TSU Art Gallery Exhibition: And She Was by Margaret Meehan

margaret-meehan2

And She Was, a solo exhibition by Dallas-based artist Margaret Meehan, is a selection of work originally created for her installation Decoration Day at Atpace San Antonio in 2014. The exhibition focuses on the hidden histories of female soldiers during the American Civil War, and features a mixture of sculpture, photography and sound.

It is a little known fact that 400-1000 women disguised themselves as men and fought for both sides of the Civil War. Some were discovered and sent home while some stayed on the battlefield and worked as nurses. Others fought as men with distinction and came out as women only when safely living again at home. Many more were killed and buried on the battlefield, like Sarah Rosetta Wakeman (also known as Pvt. Lyons Wakeman), before the discovery of their true gender.

Meehan’s intention with this body of work is to highlight the legacy of these forgotten and invisible women and to compare their stories with those of contemporary queer and female American enlisted. She connects the stories of nineteenth century female soldiers who passed as men in order to serve with contemporary military members who are now allowed to fight in combat but still have to endure a number of social roadblocks placed before them.

 Originally commissioned and produced by Artpace San Antonio, Photo by Mark Menjivar

 

Image:

Margaret Meehan

Now and Then (diptych). 2014.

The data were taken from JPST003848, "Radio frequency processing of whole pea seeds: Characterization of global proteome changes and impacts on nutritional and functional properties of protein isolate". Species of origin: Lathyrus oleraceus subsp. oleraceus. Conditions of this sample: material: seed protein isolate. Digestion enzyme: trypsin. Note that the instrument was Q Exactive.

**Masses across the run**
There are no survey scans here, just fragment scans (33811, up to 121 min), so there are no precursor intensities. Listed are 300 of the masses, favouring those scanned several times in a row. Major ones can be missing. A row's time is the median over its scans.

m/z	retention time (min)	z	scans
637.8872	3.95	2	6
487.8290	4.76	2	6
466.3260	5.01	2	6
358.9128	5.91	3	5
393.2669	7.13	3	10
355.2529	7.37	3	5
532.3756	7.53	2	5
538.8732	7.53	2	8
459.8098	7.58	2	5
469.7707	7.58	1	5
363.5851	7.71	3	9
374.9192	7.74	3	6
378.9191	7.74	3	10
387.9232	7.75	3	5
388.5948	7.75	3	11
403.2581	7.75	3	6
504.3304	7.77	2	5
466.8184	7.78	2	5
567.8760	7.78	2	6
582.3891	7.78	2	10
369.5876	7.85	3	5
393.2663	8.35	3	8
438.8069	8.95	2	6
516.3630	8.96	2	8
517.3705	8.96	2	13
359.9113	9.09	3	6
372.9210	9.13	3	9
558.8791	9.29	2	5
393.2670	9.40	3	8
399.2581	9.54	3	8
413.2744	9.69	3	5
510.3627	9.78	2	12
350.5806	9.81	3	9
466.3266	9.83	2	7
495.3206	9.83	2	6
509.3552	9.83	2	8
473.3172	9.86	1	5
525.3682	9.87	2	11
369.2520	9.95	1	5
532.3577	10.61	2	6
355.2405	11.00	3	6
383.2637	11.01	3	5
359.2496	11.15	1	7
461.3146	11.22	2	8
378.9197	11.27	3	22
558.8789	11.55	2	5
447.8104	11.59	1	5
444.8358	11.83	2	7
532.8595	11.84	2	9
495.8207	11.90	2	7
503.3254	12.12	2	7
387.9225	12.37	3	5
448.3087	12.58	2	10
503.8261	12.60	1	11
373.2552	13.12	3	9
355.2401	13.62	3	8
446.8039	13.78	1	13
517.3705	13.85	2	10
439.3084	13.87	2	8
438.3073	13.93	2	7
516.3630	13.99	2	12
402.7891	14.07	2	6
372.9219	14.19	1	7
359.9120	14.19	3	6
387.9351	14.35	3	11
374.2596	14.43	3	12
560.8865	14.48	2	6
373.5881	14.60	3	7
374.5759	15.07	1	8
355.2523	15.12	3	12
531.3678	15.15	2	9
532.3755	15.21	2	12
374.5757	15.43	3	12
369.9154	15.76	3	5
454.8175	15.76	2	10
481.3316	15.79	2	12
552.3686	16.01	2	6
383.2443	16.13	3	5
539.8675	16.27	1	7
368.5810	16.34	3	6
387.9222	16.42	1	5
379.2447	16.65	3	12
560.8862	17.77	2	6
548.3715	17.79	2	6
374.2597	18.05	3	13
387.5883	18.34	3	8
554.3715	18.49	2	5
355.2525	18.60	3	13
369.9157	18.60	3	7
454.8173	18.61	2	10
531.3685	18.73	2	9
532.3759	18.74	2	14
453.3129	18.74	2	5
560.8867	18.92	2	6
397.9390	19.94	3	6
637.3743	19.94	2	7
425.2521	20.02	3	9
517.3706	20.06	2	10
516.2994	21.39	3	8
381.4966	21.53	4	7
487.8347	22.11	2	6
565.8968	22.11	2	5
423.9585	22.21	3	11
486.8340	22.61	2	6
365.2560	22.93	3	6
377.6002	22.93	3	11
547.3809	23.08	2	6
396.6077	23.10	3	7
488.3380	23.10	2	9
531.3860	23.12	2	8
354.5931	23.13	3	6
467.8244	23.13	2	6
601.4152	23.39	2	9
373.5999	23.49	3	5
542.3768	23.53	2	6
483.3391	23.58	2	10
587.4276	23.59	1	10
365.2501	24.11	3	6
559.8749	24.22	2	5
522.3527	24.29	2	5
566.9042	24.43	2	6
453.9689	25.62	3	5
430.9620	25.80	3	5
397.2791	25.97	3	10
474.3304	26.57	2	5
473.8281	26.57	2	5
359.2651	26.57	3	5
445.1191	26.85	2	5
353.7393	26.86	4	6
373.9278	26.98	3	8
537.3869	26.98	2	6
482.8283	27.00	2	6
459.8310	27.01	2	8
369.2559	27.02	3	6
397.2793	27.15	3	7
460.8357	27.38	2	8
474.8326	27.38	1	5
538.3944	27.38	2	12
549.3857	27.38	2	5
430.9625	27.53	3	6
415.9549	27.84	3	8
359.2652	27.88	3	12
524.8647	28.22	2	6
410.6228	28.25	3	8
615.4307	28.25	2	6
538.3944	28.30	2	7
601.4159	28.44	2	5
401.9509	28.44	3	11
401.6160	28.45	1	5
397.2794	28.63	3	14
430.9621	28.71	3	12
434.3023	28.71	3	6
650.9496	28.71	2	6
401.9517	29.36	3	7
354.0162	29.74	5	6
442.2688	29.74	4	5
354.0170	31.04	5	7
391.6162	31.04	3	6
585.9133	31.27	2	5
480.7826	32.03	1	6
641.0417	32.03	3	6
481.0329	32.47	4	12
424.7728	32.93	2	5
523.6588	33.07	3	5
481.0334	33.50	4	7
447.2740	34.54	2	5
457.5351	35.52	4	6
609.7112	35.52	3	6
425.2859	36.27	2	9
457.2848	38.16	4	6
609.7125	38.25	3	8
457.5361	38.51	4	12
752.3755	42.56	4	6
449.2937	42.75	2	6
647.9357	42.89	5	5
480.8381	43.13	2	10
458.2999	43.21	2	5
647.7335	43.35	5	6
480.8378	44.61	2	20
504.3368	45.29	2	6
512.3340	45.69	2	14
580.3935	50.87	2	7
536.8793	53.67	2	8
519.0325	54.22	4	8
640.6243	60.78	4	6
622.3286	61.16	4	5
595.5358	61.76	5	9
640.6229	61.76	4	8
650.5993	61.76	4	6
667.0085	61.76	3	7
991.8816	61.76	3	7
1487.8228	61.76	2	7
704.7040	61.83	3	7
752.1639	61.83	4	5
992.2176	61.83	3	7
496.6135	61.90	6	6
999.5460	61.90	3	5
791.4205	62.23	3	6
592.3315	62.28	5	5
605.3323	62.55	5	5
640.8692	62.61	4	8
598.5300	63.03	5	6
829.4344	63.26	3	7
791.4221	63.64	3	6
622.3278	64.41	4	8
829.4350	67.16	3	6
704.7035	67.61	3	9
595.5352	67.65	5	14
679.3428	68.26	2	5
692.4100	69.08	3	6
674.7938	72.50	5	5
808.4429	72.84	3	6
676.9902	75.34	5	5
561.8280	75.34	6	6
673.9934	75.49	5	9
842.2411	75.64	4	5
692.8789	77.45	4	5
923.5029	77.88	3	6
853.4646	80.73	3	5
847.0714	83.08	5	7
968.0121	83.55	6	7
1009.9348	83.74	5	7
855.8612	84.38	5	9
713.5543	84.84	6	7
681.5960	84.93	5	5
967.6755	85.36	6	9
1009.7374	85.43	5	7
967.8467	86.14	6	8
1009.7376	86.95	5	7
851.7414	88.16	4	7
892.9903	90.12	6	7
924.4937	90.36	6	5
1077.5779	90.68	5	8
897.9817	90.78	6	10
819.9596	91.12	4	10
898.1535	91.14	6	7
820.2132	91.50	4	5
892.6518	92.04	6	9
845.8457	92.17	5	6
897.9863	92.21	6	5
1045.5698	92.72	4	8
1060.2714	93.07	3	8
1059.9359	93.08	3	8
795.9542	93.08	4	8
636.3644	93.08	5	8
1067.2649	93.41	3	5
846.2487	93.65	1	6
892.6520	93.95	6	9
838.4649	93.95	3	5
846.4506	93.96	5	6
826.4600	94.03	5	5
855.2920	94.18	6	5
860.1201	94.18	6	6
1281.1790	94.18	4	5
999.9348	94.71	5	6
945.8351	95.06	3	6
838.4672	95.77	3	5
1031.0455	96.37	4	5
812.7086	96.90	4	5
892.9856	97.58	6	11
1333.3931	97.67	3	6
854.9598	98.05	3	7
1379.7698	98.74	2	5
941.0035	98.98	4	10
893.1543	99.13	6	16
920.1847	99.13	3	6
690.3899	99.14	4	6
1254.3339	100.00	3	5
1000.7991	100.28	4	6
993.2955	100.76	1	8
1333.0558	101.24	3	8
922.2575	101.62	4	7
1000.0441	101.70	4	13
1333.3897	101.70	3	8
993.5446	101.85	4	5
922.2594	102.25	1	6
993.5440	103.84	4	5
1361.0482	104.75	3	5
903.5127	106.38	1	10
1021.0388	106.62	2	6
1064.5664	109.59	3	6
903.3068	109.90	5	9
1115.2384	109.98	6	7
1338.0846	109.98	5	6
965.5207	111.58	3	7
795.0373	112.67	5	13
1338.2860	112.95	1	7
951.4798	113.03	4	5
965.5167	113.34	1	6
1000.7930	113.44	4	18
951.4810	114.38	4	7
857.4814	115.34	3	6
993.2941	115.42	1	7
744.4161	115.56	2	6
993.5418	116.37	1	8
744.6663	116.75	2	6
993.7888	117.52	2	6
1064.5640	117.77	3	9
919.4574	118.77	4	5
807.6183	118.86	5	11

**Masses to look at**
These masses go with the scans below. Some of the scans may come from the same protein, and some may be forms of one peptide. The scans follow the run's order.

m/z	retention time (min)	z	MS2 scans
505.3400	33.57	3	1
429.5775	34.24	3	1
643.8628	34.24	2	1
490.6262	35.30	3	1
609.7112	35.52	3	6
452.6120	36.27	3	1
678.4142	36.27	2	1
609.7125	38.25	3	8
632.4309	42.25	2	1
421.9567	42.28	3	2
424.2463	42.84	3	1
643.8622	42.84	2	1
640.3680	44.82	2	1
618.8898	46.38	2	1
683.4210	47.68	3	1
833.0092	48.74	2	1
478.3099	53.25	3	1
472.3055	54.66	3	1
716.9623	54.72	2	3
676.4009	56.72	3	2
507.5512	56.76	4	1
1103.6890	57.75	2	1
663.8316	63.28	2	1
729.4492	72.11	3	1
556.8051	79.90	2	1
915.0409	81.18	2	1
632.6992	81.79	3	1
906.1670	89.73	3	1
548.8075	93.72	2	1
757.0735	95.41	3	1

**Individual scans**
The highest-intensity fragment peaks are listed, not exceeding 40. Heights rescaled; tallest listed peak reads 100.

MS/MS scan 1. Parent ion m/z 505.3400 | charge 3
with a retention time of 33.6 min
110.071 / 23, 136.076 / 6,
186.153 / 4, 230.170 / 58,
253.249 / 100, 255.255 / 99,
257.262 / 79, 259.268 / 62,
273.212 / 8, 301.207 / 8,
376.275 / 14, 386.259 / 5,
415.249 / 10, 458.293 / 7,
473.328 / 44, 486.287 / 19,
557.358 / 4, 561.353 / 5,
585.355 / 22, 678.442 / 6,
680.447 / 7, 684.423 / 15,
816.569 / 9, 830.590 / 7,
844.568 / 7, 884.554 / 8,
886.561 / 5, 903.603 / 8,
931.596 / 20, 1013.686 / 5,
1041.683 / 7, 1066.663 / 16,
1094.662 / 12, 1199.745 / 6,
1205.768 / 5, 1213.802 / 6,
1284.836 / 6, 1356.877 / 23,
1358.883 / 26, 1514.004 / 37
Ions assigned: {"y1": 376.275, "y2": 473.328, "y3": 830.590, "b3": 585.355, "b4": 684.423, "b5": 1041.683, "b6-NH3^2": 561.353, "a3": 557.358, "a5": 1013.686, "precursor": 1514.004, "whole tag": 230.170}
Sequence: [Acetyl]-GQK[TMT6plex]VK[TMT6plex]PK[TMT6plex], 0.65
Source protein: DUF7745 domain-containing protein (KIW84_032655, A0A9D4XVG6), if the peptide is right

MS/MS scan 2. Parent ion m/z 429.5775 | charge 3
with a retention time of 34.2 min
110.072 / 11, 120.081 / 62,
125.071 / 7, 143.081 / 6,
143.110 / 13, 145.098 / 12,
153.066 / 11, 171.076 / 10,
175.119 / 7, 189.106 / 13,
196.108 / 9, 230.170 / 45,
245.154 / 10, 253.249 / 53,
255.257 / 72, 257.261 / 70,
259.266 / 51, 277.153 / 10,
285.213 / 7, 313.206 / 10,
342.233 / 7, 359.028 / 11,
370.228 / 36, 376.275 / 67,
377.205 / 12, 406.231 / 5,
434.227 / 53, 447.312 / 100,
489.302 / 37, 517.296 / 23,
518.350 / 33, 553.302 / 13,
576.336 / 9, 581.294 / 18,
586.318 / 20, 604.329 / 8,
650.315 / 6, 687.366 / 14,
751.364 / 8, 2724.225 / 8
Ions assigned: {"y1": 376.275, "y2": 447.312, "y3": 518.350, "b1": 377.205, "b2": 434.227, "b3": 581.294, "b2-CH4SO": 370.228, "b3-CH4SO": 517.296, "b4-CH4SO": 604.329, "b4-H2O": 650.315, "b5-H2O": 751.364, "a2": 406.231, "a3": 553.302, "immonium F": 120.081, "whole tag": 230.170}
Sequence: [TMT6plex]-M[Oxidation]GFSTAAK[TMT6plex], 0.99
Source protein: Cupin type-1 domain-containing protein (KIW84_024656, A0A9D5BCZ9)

Custom tintypes, wallpaper, velvet ribbon, vintage plaster frames, square cut nails, paint.

15H” x 12W” x 1.5D” each

Bio

Margaret Meehan has always been interested in the body. Not necessarily in the way it works, but more in how it has been perceived throughout history. She is curious about the intersections of myths, teratology, and medical anomalies which give basis to an anxiety about the body and the act of living. Her work focuses on women and individuals who have been depicted as monsters. Drawing from film, music and popular culture, but also family folklore and traditional crafts. Pulling from the past as well as the present, her  work is predicated on the treatment of others, visually referencing patterns of behavior in multiple parts of society at multiple times. 

Awards and residencies include the Nasher Sculpture Center Microgrant (2015), Artpace, San Antonio, TX (2014), The Lighthouse Works Fellowship, Fishers Island, NY (2013), Bemis Center, Omaha, NE (2009), the Dozier Travel Grant, Dallas Museum of Art, TX (2008). She has shown at The Modern Art Museum of Fort Worth, The Dallas Museum of Art, Soil Gallery in Seattle, Flowers Gallery in London, David Shelton Gallery in Houston, and Conduit Gallery in Dallas, among others.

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